Hollywood actors are starting to prepare for picket planning should negotiations between SAG-AFTRA and the Alliance of Motion Picture and Television Producers (AMPTP) end in a stalemate, Deadline is reporting. If a deal can’t be reached, the actors will enter a strike alongside screenwriters in the WGA.
The news comes after SAG-AFTRA and the AMPTP agreed this past Friday to extend the 2020 TV/Theatrical contracts by a week, until midnight PT this Wednesday, July 12. The guilds agreed to extend their current film and TV contract to allow bargaining on a new deal to continue. Talks between SAG-AFTRA and the AMPTP continued this past weekend and on Monday, before the Fourth of July holiday.
Actors are reportedly working on picket signs and ordering T-shirts, and putting together a list of lot captains and coordinators. The WGA captains and coordinators have been spearheading the logistics of the writers strike, which is now on its 66th day. They’re organizing each day’s actions outside studios in both Los Angeles and New York City.
SAG-AFTRA has not yet to officially reached out to the WGA to seek help in its planning and logistics for its potential strike. However, a number of WGA members have reportedly offered to help SAG-AFTRA captains and coordinators should the actors guild decides to strike. SAG-AFTRA members are also expected to join the WGA at established studio picket sites, which would require the writers to also add one more staffer at each location.
Ninety-eight percent of SAG-AFTRA members voted in favor of authorizing a strike if leadership fails to reach an acceptable deal. If the guild does ultimately agree to strike, it’s expected to begin picketing on the morning of Thursday, July 13.
SAG-AFTRA also reportedly sent its members an email over the July 4th weekend, which asked them to join the pickets yesterday at CBS Radford. The event is said to have resulted in a large turnout.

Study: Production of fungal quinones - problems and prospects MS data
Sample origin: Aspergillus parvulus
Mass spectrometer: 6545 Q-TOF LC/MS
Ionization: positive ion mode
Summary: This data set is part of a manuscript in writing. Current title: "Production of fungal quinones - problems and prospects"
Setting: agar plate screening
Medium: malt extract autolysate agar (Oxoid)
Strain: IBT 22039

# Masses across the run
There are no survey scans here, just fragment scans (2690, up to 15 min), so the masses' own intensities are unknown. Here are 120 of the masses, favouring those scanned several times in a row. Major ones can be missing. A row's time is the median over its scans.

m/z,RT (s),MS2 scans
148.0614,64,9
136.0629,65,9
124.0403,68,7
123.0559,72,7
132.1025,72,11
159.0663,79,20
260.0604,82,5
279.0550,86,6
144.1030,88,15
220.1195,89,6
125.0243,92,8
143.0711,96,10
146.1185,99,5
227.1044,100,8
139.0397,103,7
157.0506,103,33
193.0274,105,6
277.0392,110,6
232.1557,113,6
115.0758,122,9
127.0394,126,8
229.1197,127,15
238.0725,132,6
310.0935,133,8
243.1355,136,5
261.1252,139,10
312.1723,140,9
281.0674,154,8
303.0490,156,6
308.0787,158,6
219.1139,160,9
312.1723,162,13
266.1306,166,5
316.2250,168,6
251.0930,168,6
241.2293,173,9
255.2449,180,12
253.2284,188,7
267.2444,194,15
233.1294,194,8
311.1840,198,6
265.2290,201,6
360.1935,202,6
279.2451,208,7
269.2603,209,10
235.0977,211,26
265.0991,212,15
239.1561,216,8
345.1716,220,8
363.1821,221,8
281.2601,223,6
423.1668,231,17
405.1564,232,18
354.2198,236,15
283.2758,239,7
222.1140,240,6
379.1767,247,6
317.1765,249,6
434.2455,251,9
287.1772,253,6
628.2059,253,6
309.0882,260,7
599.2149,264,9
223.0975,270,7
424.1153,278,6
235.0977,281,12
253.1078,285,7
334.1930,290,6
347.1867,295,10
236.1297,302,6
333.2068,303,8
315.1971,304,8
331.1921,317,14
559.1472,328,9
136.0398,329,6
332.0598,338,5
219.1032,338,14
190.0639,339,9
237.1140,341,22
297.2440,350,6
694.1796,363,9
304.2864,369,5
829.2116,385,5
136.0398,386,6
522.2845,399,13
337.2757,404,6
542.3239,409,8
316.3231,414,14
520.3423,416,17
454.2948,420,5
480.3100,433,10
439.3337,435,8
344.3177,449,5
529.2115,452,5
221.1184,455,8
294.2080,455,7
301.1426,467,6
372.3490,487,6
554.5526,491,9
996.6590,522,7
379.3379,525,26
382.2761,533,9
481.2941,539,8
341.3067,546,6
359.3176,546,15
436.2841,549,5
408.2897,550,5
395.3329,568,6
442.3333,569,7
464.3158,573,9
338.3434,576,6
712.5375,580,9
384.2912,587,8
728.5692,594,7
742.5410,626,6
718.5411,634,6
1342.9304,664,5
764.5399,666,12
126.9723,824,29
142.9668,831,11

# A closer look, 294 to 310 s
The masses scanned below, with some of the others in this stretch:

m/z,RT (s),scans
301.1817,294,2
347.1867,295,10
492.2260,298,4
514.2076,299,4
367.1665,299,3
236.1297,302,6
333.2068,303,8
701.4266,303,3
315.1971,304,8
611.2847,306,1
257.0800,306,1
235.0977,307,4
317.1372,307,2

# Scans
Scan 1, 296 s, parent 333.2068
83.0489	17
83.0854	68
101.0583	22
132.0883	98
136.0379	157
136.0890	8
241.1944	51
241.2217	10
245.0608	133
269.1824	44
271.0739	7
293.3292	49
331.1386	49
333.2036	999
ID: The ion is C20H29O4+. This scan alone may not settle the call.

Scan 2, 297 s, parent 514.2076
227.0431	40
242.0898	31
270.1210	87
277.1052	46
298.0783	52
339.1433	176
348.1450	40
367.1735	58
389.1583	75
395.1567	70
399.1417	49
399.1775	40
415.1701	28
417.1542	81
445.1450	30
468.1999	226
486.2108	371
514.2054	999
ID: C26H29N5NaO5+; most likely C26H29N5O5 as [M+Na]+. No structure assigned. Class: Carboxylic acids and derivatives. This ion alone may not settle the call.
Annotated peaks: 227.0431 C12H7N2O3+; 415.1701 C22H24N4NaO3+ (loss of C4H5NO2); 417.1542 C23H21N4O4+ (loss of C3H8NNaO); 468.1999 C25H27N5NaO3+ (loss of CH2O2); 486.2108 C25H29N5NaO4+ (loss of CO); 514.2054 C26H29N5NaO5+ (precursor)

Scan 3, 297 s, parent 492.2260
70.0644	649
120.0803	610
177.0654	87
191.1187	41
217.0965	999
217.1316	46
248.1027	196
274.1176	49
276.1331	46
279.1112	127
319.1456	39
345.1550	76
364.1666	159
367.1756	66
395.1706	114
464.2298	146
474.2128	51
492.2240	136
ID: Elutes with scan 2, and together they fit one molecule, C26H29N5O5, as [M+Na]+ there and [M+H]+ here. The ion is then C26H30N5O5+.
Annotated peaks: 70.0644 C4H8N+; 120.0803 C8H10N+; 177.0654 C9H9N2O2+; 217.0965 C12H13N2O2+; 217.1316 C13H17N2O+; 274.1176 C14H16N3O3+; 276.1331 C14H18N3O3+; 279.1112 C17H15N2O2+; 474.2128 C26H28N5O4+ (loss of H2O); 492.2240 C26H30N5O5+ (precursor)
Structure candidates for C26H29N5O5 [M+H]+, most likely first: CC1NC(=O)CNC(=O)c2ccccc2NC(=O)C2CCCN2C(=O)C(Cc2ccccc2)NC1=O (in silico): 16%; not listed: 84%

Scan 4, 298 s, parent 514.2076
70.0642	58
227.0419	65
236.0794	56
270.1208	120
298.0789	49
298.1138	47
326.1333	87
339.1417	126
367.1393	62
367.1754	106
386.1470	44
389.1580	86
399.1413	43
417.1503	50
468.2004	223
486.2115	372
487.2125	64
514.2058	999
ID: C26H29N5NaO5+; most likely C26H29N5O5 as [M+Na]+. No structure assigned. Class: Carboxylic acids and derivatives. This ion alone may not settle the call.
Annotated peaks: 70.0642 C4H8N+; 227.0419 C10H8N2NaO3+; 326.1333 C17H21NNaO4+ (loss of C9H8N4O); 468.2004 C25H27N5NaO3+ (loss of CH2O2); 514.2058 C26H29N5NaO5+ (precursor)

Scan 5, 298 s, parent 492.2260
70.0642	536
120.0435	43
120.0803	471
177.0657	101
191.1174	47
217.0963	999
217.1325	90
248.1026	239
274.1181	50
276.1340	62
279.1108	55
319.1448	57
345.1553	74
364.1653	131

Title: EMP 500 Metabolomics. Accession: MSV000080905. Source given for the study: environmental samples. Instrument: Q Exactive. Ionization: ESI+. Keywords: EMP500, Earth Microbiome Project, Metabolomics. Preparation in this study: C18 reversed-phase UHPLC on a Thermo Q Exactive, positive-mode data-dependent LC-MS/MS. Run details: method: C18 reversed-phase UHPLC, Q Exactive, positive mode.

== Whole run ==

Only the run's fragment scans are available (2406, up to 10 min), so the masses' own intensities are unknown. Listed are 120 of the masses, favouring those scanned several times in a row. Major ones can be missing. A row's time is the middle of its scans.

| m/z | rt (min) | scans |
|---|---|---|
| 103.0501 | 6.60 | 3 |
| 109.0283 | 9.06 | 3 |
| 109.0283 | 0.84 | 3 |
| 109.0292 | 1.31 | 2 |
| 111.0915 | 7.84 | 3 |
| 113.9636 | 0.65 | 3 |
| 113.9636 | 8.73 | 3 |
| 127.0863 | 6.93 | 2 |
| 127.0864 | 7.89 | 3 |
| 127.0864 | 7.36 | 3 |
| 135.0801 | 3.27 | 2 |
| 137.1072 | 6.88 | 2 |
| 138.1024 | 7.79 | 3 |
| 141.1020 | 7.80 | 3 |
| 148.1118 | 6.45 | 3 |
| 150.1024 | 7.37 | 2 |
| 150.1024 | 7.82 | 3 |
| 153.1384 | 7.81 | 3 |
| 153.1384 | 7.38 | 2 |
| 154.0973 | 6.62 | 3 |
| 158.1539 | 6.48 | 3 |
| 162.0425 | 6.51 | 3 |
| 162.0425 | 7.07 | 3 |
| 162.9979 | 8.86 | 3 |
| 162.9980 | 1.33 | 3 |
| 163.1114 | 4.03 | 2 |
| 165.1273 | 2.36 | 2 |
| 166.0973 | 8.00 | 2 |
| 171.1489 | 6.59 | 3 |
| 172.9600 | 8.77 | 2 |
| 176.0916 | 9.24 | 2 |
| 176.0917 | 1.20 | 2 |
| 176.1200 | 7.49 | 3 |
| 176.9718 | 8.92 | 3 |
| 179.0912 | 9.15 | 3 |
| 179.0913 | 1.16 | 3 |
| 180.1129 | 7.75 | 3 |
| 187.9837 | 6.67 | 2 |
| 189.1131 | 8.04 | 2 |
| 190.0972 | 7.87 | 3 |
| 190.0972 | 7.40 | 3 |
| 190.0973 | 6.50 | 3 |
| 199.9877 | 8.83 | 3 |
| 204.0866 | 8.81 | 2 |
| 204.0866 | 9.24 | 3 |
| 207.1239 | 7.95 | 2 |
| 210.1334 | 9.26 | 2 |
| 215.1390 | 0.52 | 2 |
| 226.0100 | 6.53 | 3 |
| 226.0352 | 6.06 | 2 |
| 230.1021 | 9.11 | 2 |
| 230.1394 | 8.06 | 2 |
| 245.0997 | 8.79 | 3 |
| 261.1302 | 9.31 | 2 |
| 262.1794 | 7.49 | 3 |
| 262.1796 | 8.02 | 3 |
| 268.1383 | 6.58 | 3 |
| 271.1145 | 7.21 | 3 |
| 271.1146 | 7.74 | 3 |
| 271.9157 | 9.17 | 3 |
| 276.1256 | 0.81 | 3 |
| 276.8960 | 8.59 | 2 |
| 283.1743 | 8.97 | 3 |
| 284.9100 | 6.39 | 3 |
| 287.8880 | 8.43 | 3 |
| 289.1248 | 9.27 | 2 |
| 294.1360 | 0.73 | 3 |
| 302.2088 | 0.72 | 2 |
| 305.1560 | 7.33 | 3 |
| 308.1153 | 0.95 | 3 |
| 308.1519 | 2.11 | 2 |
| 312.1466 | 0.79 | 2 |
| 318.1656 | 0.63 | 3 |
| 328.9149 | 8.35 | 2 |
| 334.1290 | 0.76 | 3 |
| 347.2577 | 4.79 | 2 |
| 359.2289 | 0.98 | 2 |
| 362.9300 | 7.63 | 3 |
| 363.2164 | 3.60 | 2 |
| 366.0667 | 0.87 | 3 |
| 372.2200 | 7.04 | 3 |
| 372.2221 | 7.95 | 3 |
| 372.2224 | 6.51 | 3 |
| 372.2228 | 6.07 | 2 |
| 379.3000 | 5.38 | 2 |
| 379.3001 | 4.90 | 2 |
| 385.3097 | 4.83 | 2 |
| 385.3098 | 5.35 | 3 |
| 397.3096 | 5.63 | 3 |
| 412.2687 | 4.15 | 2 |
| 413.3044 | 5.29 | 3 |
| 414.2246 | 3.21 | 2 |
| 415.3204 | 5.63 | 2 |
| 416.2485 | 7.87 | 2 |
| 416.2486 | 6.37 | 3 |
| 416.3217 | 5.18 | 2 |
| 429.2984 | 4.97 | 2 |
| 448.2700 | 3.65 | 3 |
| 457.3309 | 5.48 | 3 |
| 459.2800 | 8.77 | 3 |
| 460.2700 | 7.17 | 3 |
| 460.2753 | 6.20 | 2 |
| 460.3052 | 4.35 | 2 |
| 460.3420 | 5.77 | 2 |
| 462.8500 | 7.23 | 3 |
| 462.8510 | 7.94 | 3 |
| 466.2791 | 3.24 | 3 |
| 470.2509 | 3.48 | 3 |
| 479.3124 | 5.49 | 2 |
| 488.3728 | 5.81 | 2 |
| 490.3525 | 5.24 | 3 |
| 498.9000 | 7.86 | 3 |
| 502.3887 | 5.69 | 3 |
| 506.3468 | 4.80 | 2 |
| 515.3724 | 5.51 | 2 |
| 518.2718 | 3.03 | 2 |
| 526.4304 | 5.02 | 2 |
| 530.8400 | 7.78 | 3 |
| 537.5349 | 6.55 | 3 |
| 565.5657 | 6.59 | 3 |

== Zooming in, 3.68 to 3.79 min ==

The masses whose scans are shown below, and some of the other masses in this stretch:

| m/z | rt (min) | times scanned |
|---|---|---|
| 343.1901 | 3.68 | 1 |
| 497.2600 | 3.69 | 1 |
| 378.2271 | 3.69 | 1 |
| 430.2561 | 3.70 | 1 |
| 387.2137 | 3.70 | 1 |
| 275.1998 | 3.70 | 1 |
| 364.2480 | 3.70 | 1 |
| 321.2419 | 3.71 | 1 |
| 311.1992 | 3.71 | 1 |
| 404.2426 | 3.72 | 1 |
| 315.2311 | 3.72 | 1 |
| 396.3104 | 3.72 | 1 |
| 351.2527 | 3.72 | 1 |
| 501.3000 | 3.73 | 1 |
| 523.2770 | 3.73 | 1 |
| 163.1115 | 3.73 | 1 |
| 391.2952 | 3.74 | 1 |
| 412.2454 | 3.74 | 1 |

Staff from the actors guild arrived at the site to set up its own table alongside the WGA, but didn’t alert the writers about their plans in advance. However, the WGA eagerly welcomed SAG-AFTRA members.
A strike between the Writers Guild and the Screen Actors Guild has occurred in the past, before SAG merged with AFTRA in 2012. In 1960, the WGA was in the midst of a five-month strike when SAG president Ronald Regan called for the actors guild’s own strike.
Oscar winners Meryl Streep, Charlize Theron and Jennifer Lawrence, as well as Emmy winners Amy Schumer and Ben Stiller, were among 300 members that urged SAG-AFTRA to stand strong to ensure better compensation. The group has signed a letter expressing their concern.
SAG-AFTRA released its own open letter on Friday to its members. In the letter, the guild stated that negotiations have been ongoing for a comprehensive and inclusive contract.
“No one should mistake this extension for weakness. We see you. We hear you. We are you,” the letter also noted.
“We want you to know that we would rather go on strike than compromise on these fundamental points, and we believe that, if we settle for a less than transformative deal, the future of our union and our craft will be undermined, and SAG-AFTRA will enter the next negotiation with drastically reduced leverage,” the letter added.